What to know about heart disease and diabetes

Heart Health
What to know about heart disease and diabetes

Your heart is what keeps your body moving and it's important to keep it healthy. Heart disease is the leading cause of death for men and women in the United States. But what most people don't know, is that people with diabetes have a greater chance of being diagnosed with heart disease — and at a younger age — compared to patients without diabetes.

"Despite these statistics, there are lifestyle changes you can make to lower your chances of getting heart disease, make your heart healthier and better manage your diabetes," says Michael J. Walker, MD, a cardiologist at Main Line Health, who specializes in preventive cardiology, women's heart health and the interplay of obesity and cardiovascular disease.

What exactly is heart disease?

Heart disease refers to several types of problems that can affect your heart. The most common type of heart disease is coronary artery disease, which impacts blood flow to the heart. This occurs when the arteries that carry oxygen and blood to your heart muscle are blocked by plaque — the buildup of too much fat and cholesterol in your arteries.

When plaque narrows the blood vessel, it blocks blood flow to the heart. This can lead to problems including:

  • Angina pectoris (angina): This is chest pain caused by inadequate blood flow to the heart muscle.
  • Heart attack: This occurs when there is severe or complete blockage of blood flow to the heart, typically resulting in death of part of the heart muscle.
  • Heart failure: This is a condition where the heart muscle cannot pump enough blood and oxygen to meet the needs of the body.
  • Arrhythmia: This is an abnormal heart rhythm that can be too slow, too fast and/or irregular.

There are also other types of heart disease that may affect your heart valves or heart muscle (cardiomyopathy).

People with diabetes are twice as likely to have heart disease or a stroke compared to someone without diabetes.

How does diabetes affect your heart?

If you have diabetes, you're already managing your blood sugar and may be routinely checking it. High blood sugar can be damaging to your blood vessels and nerves.

"When you have type 2 diabetes, you're twice as likely to have a heart attack or stroke than someone without type 2 diabetes," says Amanda Thomas, medical nutrition therapist at Main Line Health's Diabetes Management Program. "It's important to make healthy lifestyle choices to manage your blood sugar and keep your heart healthy."

Patients with diabetes are at higher risk for conditions that increase risk of heart disease including:

1. High triglycerides and high LDL

Triglycerides are a type of fat in the body. If you have diabetes along with high triglycerides and low levels of high-density lipoprotein (HDL, or "good") cholesterol, or high low-density lipoprotein (LDL, or "bad") cholesterol, this can potentially harden your arteries.

"Your provider might suggest more physical activity and that you limit sweets, sugar-sweetened beverages, refined carbohydrates, fast foods and fried foods to improve your cholesterol," says Thomas. "It can also be beneficial to add more fiber-rich foods into your diet."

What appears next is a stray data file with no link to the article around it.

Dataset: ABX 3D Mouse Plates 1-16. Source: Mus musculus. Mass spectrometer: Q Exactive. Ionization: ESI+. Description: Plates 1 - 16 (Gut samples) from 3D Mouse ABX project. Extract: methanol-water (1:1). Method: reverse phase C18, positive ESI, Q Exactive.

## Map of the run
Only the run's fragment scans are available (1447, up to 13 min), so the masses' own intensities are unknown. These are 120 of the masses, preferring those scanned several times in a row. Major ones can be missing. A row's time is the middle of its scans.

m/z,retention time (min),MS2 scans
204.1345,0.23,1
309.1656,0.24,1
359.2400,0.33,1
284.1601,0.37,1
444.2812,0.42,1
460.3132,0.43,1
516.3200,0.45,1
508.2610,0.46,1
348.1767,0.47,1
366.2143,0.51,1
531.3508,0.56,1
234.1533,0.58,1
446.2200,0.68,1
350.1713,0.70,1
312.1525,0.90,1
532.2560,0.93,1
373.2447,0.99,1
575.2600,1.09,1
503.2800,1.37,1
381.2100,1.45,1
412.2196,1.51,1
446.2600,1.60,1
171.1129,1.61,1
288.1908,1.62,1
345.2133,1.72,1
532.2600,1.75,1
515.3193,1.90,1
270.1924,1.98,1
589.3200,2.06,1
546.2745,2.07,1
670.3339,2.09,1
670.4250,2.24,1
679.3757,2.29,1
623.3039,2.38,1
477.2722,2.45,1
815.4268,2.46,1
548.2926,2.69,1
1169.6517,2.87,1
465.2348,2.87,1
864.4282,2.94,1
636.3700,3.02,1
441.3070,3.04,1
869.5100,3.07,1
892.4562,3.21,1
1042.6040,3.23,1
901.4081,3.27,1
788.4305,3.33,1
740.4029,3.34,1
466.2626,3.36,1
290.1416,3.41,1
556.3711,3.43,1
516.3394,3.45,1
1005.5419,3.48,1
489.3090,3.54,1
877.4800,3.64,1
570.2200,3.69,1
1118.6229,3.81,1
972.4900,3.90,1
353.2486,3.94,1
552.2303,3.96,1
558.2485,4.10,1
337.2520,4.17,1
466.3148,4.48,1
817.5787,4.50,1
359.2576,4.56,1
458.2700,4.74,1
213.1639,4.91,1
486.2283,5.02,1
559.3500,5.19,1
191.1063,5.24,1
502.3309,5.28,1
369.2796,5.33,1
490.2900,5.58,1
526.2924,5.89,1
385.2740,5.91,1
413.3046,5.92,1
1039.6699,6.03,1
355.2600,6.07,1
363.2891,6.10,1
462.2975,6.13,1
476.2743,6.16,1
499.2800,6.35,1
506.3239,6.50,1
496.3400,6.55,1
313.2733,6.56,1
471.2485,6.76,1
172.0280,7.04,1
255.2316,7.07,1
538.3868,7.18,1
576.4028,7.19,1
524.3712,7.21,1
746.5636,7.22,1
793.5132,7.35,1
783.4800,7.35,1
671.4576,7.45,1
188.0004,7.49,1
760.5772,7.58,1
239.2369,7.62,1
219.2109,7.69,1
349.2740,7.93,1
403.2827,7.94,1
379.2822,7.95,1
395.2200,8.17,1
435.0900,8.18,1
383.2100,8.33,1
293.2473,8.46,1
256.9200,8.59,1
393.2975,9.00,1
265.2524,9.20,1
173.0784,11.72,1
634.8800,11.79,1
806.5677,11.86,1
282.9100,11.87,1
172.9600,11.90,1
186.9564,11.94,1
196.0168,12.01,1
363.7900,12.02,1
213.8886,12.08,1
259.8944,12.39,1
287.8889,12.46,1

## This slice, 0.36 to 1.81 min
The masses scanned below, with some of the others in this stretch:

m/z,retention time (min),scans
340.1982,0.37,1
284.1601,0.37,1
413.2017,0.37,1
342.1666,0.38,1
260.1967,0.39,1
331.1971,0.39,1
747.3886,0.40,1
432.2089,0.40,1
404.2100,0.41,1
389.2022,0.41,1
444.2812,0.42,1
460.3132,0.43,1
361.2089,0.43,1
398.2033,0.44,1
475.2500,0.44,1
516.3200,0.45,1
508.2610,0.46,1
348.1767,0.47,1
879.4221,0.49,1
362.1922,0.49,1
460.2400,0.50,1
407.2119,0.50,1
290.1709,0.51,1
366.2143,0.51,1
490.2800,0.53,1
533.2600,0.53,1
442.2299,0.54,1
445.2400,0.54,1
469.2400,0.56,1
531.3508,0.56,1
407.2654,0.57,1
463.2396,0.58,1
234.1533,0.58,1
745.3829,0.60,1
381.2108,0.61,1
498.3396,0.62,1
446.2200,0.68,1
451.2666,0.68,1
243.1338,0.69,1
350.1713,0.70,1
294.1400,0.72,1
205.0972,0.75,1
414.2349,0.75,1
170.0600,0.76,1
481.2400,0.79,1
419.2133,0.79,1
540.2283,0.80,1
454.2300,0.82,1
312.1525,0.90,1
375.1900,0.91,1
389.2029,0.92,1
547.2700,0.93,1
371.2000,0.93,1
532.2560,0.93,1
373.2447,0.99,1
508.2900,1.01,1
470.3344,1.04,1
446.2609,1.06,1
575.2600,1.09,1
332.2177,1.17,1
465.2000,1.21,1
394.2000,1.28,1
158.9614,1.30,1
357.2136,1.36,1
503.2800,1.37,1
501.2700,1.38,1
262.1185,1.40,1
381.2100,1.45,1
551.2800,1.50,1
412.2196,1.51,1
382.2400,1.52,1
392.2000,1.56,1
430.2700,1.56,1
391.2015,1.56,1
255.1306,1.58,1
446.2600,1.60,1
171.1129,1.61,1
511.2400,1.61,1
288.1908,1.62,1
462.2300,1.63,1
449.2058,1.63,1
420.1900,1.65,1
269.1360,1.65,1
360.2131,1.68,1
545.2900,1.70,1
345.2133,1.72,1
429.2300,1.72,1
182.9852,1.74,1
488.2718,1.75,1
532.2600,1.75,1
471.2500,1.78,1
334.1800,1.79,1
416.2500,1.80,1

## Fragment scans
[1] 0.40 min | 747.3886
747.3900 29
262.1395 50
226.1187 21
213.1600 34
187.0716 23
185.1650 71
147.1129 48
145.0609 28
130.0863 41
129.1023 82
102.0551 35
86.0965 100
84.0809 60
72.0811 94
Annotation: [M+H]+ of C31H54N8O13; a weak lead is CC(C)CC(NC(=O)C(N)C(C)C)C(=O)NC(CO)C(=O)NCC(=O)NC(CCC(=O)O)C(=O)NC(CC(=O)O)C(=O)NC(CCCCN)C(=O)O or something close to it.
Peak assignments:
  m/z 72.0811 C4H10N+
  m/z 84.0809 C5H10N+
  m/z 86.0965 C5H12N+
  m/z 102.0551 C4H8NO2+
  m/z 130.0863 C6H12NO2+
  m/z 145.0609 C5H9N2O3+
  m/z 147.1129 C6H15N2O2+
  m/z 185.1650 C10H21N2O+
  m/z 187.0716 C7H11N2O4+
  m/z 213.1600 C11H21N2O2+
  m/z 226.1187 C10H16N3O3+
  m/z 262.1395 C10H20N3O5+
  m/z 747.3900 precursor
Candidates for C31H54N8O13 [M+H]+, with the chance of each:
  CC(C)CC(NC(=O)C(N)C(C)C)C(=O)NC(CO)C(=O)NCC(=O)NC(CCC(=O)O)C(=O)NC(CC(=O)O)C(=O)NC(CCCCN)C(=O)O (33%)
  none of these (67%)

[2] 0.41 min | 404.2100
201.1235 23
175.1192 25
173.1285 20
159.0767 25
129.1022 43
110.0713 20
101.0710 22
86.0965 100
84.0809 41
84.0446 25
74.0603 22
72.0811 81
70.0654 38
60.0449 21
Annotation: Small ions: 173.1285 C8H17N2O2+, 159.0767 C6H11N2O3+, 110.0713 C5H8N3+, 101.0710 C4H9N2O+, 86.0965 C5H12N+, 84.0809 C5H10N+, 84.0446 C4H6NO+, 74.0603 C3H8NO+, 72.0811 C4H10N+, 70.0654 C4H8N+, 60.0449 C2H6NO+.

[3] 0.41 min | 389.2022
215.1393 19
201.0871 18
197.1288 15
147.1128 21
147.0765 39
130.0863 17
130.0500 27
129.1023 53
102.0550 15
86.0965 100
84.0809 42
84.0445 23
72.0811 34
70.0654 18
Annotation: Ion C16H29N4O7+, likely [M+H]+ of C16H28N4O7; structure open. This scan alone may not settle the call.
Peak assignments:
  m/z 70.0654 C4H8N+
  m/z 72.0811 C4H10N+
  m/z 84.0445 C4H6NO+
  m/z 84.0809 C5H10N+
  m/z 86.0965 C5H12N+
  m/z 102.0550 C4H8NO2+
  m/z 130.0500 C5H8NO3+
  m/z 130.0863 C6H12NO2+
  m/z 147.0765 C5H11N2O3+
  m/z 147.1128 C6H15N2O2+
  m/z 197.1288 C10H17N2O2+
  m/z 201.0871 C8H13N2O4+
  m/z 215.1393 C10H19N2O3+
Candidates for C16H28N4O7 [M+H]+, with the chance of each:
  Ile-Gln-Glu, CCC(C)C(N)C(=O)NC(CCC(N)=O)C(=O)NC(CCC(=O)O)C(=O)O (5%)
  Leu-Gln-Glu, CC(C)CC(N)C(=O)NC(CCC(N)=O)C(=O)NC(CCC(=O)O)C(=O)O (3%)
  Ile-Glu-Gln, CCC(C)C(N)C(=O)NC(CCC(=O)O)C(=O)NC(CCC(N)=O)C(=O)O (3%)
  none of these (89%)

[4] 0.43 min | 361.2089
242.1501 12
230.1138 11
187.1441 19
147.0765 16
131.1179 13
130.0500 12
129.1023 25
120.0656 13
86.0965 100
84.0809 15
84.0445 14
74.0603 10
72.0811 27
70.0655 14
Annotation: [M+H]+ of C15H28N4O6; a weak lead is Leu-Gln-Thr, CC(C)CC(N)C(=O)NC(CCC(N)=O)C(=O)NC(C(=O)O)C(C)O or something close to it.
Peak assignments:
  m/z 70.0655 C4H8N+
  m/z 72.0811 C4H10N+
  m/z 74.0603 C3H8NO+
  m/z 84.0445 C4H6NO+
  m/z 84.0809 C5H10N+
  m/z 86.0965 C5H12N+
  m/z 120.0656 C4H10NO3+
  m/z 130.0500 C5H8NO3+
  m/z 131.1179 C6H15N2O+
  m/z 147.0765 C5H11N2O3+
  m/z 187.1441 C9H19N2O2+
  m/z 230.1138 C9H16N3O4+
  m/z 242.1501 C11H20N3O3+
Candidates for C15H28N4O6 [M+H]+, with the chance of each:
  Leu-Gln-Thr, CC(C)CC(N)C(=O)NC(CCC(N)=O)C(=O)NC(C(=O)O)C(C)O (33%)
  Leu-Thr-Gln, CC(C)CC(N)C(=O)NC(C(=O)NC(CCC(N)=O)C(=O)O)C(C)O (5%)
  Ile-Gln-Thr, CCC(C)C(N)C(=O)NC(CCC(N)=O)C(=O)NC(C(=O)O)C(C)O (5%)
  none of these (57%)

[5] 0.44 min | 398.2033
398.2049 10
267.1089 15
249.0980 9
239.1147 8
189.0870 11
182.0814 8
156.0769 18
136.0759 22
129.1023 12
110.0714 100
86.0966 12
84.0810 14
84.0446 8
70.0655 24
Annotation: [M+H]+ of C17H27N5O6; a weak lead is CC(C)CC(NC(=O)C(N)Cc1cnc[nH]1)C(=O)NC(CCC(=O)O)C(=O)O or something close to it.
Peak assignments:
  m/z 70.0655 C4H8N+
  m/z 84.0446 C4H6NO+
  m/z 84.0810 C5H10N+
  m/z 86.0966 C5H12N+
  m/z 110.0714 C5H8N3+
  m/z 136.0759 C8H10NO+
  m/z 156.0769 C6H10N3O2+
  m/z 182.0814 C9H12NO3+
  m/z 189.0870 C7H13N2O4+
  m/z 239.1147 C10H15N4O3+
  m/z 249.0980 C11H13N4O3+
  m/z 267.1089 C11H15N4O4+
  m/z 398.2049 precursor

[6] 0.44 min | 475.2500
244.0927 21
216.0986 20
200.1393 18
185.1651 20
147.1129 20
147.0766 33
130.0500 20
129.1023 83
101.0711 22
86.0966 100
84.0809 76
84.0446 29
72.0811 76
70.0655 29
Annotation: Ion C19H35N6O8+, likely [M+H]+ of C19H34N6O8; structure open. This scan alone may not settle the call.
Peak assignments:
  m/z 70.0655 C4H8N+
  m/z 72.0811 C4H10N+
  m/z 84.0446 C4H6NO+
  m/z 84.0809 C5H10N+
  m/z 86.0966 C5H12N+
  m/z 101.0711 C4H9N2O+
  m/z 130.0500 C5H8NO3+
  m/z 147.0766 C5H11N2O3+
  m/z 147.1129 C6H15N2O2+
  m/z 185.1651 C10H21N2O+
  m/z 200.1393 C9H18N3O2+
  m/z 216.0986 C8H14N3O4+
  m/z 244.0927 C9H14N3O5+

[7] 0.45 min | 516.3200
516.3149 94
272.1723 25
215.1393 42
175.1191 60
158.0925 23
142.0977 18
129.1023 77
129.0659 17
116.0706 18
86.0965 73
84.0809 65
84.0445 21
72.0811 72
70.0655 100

Having elevated LDL cholesterol with your diabetes can also increase your risk of heart disease. This type of cholesterol is a small particle that can travel into the walls of the blood vessels leading to cholesterol plaque buildup.

When this happens, you may develop coronary artery disease. The plaque hardens or narrows in your arteries, preventing blood flow from reaching your heart. Your heart muscle needs the oxygen that your blood carries, so when it doesn't get enough, you can experience chest pain or even a heart attack.

Managing cholesterol levels — including triglycerides and LDL — is key in patients with diabetes.

2. High blood pressure

Some people with diabetes also have high blood pressure (called hypertension), which increases the risk for heart disease.

Diabetes can cause kidney damage, which leads to salt and water retention in the body. The retention of salt and water can cause high blood pressure, which increases the strain on the blood vessels in the body. This can cause damage to your artery walls.

To lower your blood pressure, your provider might recommend managing stress, eating a healthier diet and incorporating more physical activity into your day. If these measures don't work, then your provider may recommend medication to lower your blood pressure.

How do you lower your chances of getting heart disease?

Even though you may have a higher risk of heart disease because of your diabetes, there are still steps you can take to improve your heart health.

You can start by incorporating these lifestyle changes:

  • Eat a healthy diet
  • Be more active throughout your day
  • Quit tobacco use
  • Get enough sleep
  • Manage your weight
  • Control your cholesterol
  • Manage your blood sugar
  • Keep your blood pressure in a healthy range

If healthy lifestyle changes don't lower your cholesterol enough, your provider may also prescribe cholesterol lowering medications, such as statins. Your provider will work with you to determine the best plan of action to keep your cholesterol levels low and your heart healthy.

Recommendations are unique to each person. Talk with your doctor about how you can change your lifestyle to better support your heart health.

Next steps:

Schedule an appointment with Michael J. Walker, MD
Learn more about our Diabetes Management Program and heart and vascular care at Main Line Health
Read about how controlling lipids can help manage heart disease risk